Rebels shoot down Syrian helicopter as fighting intensifies

BEIRUT (AP) — Rebels shot down a Syrian military helicopter in northern Syria on Tuesday, killing its crew members in a fiery crash, while the government kept up its relentless bombing campaign on the opposition-held region, with an airstrike in which seven civilians died, activists and news reports said.

The violence in Idlib province came as government troops moved closer to capturing the last rebel-controlled section of a strategic highway linking southern and northern Syria, which would bring the road under the full control of President Bashar Assad's forces for the first time since 2012.

With support from Russia and Iran, Syrian troops have been on the offensive for weeks in Idlib and parts of nearby Aleppo provinces, unleashing a humanitarian crisis with 700,000 people fleeing their homes and surging north toward the Turkish border.

Nearly a quarter of the 3 million people in Idlib and nearby areas have fled. Terrified families piled onto trucks and other vehicles, clogging muddy rural roads in yet another harrowing exodus in the conflict, now in its ninth year. Hundreds of civilians have died in the latest fighting, according to the United Nations.

The Syrian helicopter gunship was shot down by insurgents amid fighting near the village of Nairab as rebels, backed by Turkish artillery, tried to retake it after losing it last week, according to opposition activists.

Associated Press video showed the helicopter spiraling from the sky and breaking up as fire poured from its fuselage, just before it crashed. Two bodies could be seen on the ground.

Turkey's official Anadolu news agency reported that the pilot and two others aboard were killed, while opposition activists reported that only two crew members were on board.

Hours later, a Syrian airstrike hit the city of Idlib, the provincial capital, killing seven people and wounding nearly two dozen, according to the Syrian Civil Defense, also known as White Helmets. The Britain-based Syrian Observatory for Human Rights said the airstrike killed 12 civilians, half of them children, and wounded about 30.

Opposition activists said the airstrike on Idlib, home to about 800,000 people, was carried out in response to the downing of the helicopter.

The fighting recently escalated with two separate clashes between Syrian and Turkish troops, killing 13 on each side, including five Turkish soldiers who were killed Monday.

Turkey, a main backer of the rebels, has rolled armored vehicles into Idlib, apparently to prevent government forces from reaching the border areas with Turkey. The country is home to some 3.6 million Syrian refugees and is concerned about more streaming in.

Turkey's defense minister told The Associated Press that Ankara has as many as four observation posts and two military positions in Syrian government-controlled territory, warning that Turkish soldiers were under orders to retaliate forcefully to any attacks.

Defense Minister Hulusi Akar said in the interview that Turkey would not vacate any of its 12 observation posts in Idlib.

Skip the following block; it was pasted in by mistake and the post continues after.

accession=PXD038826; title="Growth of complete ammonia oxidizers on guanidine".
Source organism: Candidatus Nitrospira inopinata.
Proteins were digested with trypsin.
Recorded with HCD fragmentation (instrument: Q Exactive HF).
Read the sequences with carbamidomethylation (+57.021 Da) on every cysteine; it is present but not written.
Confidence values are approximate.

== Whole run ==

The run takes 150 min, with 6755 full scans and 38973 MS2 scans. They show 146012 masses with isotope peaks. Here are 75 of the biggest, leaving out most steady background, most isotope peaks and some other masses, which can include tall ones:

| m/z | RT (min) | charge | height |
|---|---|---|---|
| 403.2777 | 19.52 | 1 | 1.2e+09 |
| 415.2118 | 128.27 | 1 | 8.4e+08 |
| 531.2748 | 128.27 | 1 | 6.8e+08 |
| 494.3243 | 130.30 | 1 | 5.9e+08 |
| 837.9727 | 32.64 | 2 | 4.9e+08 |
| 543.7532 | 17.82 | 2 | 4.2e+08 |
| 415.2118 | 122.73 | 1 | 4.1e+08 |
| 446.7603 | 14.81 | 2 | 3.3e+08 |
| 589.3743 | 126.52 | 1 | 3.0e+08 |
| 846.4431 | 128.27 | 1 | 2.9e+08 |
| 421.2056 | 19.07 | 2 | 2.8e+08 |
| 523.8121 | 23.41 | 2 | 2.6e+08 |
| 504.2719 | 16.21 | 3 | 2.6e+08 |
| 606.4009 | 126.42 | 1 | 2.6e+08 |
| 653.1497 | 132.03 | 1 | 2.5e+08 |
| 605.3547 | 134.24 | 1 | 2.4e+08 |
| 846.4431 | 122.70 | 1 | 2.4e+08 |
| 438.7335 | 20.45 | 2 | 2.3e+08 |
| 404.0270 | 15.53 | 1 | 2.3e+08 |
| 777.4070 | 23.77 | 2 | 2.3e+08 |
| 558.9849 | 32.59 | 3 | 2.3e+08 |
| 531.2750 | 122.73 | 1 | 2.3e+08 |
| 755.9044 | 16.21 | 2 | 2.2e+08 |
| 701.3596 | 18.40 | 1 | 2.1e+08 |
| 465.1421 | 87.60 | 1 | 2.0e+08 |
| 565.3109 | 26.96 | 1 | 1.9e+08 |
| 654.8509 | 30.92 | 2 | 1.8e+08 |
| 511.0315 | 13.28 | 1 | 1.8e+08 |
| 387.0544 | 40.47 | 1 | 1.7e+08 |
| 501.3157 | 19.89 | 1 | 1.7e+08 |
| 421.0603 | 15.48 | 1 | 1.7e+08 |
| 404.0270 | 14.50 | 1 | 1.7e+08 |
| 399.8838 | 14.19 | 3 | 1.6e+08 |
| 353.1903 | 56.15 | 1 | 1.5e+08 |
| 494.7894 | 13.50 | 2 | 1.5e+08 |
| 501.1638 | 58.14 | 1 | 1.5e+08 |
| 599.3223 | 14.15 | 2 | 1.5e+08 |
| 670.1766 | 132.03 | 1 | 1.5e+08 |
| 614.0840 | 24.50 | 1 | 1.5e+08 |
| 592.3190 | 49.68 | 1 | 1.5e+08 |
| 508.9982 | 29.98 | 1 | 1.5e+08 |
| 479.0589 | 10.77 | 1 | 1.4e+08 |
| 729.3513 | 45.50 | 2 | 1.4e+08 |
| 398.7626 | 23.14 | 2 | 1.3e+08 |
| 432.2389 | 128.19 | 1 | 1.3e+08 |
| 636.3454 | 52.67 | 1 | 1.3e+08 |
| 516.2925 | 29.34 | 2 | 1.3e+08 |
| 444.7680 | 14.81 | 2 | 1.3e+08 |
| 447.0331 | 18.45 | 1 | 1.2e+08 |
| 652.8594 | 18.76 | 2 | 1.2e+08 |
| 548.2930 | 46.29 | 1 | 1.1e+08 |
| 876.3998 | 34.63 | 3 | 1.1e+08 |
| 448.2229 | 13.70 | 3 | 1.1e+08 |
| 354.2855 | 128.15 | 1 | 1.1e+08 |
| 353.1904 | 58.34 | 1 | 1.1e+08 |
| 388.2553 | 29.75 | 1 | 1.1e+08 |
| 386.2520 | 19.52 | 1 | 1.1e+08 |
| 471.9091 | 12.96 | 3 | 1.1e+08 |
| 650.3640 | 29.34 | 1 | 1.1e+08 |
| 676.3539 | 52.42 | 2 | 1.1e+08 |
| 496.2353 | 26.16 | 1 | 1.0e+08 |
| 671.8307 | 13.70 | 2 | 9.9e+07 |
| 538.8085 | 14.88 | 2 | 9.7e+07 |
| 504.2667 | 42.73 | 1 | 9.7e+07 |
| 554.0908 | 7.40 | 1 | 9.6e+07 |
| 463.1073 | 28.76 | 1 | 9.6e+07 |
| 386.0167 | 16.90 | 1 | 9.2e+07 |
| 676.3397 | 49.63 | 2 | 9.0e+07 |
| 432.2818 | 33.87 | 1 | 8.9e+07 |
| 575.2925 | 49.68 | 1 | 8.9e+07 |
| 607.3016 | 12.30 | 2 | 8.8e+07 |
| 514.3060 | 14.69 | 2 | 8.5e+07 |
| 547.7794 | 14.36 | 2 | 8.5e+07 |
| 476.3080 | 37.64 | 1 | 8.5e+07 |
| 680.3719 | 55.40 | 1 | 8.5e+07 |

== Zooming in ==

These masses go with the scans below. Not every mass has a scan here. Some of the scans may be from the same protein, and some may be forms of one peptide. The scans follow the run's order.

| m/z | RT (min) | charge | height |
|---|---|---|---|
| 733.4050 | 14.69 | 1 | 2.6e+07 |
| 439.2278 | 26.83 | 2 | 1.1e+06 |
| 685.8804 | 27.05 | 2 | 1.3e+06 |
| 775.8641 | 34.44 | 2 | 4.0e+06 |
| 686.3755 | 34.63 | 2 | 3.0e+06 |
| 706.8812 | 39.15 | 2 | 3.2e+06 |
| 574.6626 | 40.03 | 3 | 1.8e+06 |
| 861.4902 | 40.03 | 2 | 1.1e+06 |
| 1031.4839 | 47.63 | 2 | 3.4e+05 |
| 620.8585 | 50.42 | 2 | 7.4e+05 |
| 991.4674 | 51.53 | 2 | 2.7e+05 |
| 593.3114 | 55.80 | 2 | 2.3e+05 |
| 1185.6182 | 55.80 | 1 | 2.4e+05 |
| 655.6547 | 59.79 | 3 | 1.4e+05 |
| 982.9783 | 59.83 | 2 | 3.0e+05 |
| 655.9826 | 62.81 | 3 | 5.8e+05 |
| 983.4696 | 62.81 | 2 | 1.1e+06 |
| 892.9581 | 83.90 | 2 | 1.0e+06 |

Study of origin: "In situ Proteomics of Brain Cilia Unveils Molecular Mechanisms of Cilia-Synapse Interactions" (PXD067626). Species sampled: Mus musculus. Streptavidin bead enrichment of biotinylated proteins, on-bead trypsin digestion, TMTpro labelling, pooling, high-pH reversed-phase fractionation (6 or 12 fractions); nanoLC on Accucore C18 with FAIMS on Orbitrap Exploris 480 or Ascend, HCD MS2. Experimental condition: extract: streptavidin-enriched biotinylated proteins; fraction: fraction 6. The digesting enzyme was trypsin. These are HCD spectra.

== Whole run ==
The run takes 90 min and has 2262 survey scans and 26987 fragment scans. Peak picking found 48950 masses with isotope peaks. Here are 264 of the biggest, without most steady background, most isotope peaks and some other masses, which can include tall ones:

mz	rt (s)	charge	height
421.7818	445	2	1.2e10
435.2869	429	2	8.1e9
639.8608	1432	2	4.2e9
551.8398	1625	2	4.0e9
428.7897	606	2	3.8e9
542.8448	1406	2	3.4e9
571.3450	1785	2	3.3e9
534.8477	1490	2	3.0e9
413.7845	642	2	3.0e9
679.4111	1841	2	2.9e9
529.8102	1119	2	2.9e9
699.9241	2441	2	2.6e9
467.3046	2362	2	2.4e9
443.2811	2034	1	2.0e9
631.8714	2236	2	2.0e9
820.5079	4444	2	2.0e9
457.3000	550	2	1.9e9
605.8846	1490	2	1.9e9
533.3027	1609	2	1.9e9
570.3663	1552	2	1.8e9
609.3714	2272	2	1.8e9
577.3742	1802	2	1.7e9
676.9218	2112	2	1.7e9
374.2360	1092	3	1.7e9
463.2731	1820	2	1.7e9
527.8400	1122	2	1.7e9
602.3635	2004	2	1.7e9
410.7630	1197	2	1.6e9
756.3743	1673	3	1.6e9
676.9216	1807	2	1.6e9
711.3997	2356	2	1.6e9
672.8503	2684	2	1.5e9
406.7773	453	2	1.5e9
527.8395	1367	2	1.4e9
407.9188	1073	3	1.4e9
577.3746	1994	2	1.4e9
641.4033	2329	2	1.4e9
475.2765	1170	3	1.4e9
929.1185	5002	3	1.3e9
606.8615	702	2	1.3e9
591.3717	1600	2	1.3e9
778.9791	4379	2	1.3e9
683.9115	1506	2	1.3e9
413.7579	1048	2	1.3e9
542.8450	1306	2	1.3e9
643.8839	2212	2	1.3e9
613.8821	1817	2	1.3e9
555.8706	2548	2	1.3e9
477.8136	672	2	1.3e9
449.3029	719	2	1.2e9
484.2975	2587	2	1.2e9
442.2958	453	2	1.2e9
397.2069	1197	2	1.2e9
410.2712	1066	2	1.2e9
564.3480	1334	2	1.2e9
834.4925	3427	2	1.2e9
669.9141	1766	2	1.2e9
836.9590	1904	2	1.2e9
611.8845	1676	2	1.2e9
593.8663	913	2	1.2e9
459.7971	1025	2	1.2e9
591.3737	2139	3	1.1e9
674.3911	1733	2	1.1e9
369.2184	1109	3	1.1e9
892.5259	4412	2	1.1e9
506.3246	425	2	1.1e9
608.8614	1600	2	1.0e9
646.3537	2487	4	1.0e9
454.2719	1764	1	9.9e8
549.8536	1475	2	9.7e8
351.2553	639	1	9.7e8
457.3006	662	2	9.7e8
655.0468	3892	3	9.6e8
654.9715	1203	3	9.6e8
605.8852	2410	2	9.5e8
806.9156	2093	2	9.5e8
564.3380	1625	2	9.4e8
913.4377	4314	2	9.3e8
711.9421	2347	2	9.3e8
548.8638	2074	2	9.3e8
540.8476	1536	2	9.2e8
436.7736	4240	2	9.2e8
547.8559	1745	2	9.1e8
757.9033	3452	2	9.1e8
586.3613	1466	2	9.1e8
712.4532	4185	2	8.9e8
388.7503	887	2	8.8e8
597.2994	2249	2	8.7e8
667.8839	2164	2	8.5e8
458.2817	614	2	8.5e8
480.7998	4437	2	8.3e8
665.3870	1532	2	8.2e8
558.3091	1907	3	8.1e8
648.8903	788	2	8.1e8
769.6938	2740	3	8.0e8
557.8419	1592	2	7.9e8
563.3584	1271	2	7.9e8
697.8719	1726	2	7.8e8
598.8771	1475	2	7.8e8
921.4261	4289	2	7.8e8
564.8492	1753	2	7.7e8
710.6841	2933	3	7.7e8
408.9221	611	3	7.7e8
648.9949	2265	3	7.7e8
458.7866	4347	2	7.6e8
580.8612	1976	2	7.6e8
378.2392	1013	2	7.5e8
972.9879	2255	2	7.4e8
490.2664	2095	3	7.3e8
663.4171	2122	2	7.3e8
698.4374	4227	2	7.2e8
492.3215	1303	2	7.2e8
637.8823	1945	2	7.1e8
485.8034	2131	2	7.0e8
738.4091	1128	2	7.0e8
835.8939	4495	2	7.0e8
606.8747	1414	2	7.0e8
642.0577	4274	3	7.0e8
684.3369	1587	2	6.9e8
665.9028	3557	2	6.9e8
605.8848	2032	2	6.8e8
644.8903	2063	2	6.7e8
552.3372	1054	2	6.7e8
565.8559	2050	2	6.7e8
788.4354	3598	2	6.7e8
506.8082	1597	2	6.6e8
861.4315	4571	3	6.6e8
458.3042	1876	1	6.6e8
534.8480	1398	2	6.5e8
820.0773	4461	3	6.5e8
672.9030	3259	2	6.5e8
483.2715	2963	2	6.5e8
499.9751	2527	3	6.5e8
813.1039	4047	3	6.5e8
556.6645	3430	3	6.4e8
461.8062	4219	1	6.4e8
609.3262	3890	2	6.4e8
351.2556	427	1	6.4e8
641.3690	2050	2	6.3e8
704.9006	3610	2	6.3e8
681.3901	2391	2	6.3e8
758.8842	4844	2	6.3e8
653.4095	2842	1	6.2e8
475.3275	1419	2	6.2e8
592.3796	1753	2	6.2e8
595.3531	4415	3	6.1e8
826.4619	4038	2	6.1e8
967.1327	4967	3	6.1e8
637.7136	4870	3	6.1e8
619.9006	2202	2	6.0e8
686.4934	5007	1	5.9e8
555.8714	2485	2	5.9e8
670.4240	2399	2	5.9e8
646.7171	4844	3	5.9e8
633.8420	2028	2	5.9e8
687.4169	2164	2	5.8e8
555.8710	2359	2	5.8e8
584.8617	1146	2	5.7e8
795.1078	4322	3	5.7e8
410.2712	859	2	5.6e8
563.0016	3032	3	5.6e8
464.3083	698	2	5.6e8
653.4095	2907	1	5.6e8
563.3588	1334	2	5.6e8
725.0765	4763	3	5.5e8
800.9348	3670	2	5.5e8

“In the event of any action against them, they have been given instructions to retaliate even more powerfully," he said.

The Turkish Defense Ministry tweeted that more than 50 Syrian government troops were "neutralized" in Idlib province, without giving details of the circumstances. The claim could not be independently verified and military officials could not immediately be reached for comment.

The Syrian army said the Turkish threats “will not dissuade the (Syrian) army from continuing its operations in Idlib and western Aleppo province to cleanse them of terrorism.” It warned that the military is ready to respond to the "aggression of Turkish occupiers."

Turkish President Recep Tayyip Erdogan also warned Assad's government that it will “pay a very, very heavy price” for attacks on Turkish troops.

At a speech in Ankara, he said he would explain Turkey's next steps in Idlib province at a ruling party meeting Wednesday.

During a trip to Montenegro, Turkish Foreign Minister Mevlut Cavusoglu urged Russia and Iran to halt “the regime’s aggression.”

He said the offensive in Idlib was threatening Turkey’s relations with Russia.

“There have been very important results from our cooperation, but unfortunately the regime’s attacks in Idlib, killing civilians and attacking our troops, have begun to do a great deal of damage to this partnership,” he told a news conference.

Cavusoglu added that Erdogan and Russian President Vladimir Putin would talk by telephone.

Talks between Russian and Turkish officials about the escalation in Idlib ended Monday. Erdogan’s office said the Russian delegation was told that attacks on Turkish posts in Idlib must stop immediately and promised to retaliate to further attacks.

The Observatory reported that Syrian troops have secured the highway that starts in southern Syria, near the border with Jordan, and runs all the way north to the city of Aleppo. Its capture is vital for Syria's economy as well as for moving troops.

An unidentified Syrian military official was quoted by pro-government media as saying that they still have to capture five villages before securing the highway, known as the M5.

The highway's capture will mark another victory for Assad, whose forces have been making solid gains since the end of 2015 with the help of Russian airstrikes and Iran-backed fighters.

For the past three years, government forces have been capturing parts of the 450-kilometer (280-mile) highway that links the country's four largest cities.


Fraser reported from Ankara, Turkey. Associated Press writer Andrew Wilks in Ankara contributed.